Internal Resistance Formula

Internal resistance refers to the opposition to the flow of current offered by the cells and batteries themselves resulting in the generation of heat. Internal resistance is measured in Ohms. The relationship between internal resistance (r) and emf (e) of cell s given by.

e = I (r + R)

Where, e = EMF i.e. electromotive force (Volts), I = current (A), R = Load resistance, and r is the internal resistance of cell measured in ohms.

On rearranging the above equation we get;

e = IR + Ir Or, e = V + Ir

In the above equation, V is the potential difference (terminal) across the cell when the current (I) is flowing through the circuit.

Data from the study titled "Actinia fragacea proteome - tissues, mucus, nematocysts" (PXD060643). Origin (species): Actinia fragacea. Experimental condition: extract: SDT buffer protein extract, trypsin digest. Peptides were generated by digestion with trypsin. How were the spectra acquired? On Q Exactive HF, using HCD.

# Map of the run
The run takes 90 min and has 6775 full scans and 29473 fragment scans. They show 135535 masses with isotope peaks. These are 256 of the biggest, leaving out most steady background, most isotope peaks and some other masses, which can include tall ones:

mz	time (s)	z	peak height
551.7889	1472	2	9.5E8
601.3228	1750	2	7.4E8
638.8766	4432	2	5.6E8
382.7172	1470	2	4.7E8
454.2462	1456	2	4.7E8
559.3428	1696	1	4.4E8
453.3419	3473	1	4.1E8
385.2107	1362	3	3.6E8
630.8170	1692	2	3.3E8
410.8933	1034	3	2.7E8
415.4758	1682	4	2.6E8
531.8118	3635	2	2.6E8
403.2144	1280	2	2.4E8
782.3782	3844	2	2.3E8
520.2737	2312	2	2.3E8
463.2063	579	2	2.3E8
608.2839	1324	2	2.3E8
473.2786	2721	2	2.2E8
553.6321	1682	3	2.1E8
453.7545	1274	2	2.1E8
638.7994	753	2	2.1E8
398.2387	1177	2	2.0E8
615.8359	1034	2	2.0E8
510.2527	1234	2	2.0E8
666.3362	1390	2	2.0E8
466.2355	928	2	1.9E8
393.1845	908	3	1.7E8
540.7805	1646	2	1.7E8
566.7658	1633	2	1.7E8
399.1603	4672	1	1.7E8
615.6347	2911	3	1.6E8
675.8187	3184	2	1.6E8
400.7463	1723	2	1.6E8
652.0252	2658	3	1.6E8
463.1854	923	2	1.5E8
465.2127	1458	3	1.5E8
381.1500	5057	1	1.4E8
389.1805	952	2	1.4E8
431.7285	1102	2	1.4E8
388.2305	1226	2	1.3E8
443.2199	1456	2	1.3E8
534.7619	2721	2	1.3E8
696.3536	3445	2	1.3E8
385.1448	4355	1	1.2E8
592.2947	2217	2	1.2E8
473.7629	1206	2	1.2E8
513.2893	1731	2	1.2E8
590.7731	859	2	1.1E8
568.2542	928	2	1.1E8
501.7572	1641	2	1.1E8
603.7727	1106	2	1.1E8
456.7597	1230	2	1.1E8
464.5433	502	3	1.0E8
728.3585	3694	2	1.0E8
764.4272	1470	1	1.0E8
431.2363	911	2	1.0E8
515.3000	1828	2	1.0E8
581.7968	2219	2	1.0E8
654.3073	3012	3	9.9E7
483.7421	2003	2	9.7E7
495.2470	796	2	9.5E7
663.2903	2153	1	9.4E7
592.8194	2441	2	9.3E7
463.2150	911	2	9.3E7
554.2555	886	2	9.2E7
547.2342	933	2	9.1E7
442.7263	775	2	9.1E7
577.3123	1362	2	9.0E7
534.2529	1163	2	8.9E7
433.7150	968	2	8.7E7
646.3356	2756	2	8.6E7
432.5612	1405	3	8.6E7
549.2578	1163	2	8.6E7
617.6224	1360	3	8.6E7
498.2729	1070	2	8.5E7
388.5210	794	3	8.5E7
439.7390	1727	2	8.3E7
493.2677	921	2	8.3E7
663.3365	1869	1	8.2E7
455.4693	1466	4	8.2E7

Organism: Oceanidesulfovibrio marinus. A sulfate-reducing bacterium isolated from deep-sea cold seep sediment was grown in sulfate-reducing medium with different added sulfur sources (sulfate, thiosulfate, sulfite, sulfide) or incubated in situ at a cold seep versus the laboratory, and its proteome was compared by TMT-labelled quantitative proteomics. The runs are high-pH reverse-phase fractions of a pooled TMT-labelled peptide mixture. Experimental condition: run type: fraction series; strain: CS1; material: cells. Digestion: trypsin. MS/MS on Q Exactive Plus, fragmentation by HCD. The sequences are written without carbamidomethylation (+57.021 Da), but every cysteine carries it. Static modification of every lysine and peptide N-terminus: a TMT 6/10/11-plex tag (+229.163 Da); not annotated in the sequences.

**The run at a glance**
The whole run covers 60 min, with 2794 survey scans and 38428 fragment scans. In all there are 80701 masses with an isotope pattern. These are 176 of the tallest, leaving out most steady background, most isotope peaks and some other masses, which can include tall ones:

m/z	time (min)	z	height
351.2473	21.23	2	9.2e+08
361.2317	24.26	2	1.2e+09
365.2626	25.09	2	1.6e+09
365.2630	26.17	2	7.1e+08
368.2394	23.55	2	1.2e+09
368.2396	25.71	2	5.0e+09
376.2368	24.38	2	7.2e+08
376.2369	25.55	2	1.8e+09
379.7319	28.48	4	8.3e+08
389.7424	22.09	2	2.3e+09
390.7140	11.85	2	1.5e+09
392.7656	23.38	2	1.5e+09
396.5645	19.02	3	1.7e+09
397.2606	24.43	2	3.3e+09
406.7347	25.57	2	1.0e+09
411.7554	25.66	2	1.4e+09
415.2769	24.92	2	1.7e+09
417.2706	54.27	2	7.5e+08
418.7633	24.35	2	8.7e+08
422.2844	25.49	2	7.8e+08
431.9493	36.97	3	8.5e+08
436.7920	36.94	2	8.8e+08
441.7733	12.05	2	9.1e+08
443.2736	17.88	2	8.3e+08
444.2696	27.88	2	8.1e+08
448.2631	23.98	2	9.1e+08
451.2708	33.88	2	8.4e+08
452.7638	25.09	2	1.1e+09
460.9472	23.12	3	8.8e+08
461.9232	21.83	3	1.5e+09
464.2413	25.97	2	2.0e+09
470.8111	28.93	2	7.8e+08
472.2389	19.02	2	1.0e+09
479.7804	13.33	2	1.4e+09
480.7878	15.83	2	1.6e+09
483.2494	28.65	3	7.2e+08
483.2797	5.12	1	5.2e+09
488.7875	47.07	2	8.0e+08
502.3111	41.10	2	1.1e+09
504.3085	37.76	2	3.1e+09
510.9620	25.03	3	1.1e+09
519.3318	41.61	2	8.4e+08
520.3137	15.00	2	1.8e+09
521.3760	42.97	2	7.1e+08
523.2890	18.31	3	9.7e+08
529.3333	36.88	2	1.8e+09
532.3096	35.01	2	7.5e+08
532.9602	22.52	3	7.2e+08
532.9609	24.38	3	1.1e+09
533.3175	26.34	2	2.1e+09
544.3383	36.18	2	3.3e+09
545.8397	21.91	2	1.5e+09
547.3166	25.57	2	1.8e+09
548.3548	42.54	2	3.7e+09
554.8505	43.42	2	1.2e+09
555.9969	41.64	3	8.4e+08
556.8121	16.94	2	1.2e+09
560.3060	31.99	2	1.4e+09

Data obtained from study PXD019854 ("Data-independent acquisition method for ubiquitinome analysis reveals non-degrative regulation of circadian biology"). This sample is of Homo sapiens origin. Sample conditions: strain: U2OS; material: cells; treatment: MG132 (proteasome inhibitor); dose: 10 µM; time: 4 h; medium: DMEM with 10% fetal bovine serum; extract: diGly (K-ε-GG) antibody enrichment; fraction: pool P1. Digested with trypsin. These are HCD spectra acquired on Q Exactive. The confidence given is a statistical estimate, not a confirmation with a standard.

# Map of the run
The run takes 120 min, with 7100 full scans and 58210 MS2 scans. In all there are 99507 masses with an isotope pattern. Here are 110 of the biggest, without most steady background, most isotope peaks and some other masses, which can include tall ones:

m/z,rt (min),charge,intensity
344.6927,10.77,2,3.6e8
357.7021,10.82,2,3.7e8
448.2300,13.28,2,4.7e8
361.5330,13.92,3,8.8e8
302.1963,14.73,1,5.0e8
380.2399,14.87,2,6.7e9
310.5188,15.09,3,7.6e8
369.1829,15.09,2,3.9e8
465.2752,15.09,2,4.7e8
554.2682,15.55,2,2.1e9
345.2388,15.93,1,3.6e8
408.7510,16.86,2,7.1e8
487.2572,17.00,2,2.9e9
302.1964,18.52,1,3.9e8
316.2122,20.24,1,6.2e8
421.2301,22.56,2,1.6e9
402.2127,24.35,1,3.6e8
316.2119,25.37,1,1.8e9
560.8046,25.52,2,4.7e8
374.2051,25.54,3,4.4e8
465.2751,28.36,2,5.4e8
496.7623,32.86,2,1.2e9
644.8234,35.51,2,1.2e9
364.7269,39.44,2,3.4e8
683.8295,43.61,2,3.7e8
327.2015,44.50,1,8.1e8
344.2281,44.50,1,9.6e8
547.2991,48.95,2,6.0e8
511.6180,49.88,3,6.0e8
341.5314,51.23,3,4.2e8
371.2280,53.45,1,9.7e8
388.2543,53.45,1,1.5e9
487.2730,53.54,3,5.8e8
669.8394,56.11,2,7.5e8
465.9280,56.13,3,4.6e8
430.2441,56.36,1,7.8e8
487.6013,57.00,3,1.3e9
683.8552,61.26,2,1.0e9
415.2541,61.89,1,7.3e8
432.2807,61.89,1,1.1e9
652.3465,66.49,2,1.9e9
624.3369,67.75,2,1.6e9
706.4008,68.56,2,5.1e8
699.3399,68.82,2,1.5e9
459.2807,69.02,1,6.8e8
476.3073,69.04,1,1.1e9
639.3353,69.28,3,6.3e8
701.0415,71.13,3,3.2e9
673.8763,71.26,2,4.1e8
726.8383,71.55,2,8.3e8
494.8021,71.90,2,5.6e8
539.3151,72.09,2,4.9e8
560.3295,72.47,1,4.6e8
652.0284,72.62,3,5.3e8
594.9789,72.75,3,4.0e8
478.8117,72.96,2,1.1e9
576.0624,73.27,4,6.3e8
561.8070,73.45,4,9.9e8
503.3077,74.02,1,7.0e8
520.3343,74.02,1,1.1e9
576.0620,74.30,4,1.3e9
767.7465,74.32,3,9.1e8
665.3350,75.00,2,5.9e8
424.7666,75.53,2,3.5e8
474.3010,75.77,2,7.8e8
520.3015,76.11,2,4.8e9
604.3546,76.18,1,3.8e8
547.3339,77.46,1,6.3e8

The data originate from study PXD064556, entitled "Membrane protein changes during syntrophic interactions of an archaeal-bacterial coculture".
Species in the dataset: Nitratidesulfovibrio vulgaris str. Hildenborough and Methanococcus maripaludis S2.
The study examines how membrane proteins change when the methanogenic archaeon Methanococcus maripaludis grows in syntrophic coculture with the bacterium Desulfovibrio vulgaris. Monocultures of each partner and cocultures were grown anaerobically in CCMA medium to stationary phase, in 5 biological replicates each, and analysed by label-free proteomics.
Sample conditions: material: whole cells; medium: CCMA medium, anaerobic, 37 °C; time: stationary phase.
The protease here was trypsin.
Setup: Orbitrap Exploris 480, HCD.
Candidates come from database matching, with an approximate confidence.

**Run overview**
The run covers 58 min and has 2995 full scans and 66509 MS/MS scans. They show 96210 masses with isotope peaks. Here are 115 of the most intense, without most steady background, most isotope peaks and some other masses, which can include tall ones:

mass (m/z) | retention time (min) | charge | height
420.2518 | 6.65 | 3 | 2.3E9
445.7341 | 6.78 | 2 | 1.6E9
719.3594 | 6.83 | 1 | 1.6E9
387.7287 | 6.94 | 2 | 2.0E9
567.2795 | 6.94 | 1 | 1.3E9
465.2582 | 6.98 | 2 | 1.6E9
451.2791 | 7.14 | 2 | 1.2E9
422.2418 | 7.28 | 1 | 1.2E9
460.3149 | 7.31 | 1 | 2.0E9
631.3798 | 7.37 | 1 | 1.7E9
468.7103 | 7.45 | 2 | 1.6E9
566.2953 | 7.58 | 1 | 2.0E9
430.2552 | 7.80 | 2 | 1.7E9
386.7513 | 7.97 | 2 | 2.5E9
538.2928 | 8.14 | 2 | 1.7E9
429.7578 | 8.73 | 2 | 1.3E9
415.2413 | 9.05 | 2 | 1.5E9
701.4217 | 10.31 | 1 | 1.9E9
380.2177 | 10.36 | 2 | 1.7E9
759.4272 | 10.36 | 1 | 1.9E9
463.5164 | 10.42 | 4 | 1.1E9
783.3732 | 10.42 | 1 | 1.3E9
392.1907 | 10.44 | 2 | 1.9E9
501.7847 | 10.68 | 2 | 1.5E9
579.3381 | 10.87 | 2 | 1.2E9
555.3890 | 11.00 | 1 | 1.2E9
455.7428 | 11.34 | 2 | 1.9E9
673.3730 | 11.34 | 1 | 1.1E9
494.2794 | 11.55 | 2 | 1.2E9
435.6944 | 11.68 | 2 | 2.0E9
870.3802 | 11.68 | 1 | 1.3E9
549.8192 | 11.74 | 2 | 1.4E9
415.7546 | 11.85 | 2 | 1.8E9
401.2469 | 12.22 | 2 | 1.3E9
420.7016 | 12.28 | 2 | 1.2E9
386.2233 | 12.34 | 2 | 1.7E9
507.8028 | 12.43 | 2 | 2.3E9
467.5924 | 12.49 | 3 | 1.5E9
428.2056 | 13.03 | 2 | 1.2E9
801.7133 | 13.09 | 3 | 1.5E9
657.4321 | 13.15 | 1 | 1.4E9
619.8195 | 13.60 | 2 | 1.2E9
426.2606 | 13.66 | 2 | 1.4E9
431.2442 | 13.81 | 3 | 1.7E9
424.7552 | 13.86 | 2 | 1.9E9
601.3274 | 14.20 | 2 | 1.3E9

Note: The emf (e) of a cell is always greater than the potential difference (terminal) across the cell

Example: 1 The potential difference across the cell when no current flows through the circuit is 3 V. When the current I = 0.37 Ampere is flowing, the terminal potential difference falls to 2.8 Volts. Determine the internal resistance (r) of the cell?


e = V + Ir

Or, e – V = Ir

Or, (e – V)/I = r

Therefore, r = (3.0 – 2.8)/0.37 = 0.54 Ohm.

Due to the Internal Resistance of the cell, the electrons moving through the cell turns some of the electrical energy to heat energy. Therefore, the potential difference available to the rest of the circuit is:

V = E (EMF of cell) – Ir (the p.d. across the internal resistor)

Practise This Question

Electrophilic addition on a carbon-carbon double bond involves the intermediate formation of a more stable carbocation. This statement is called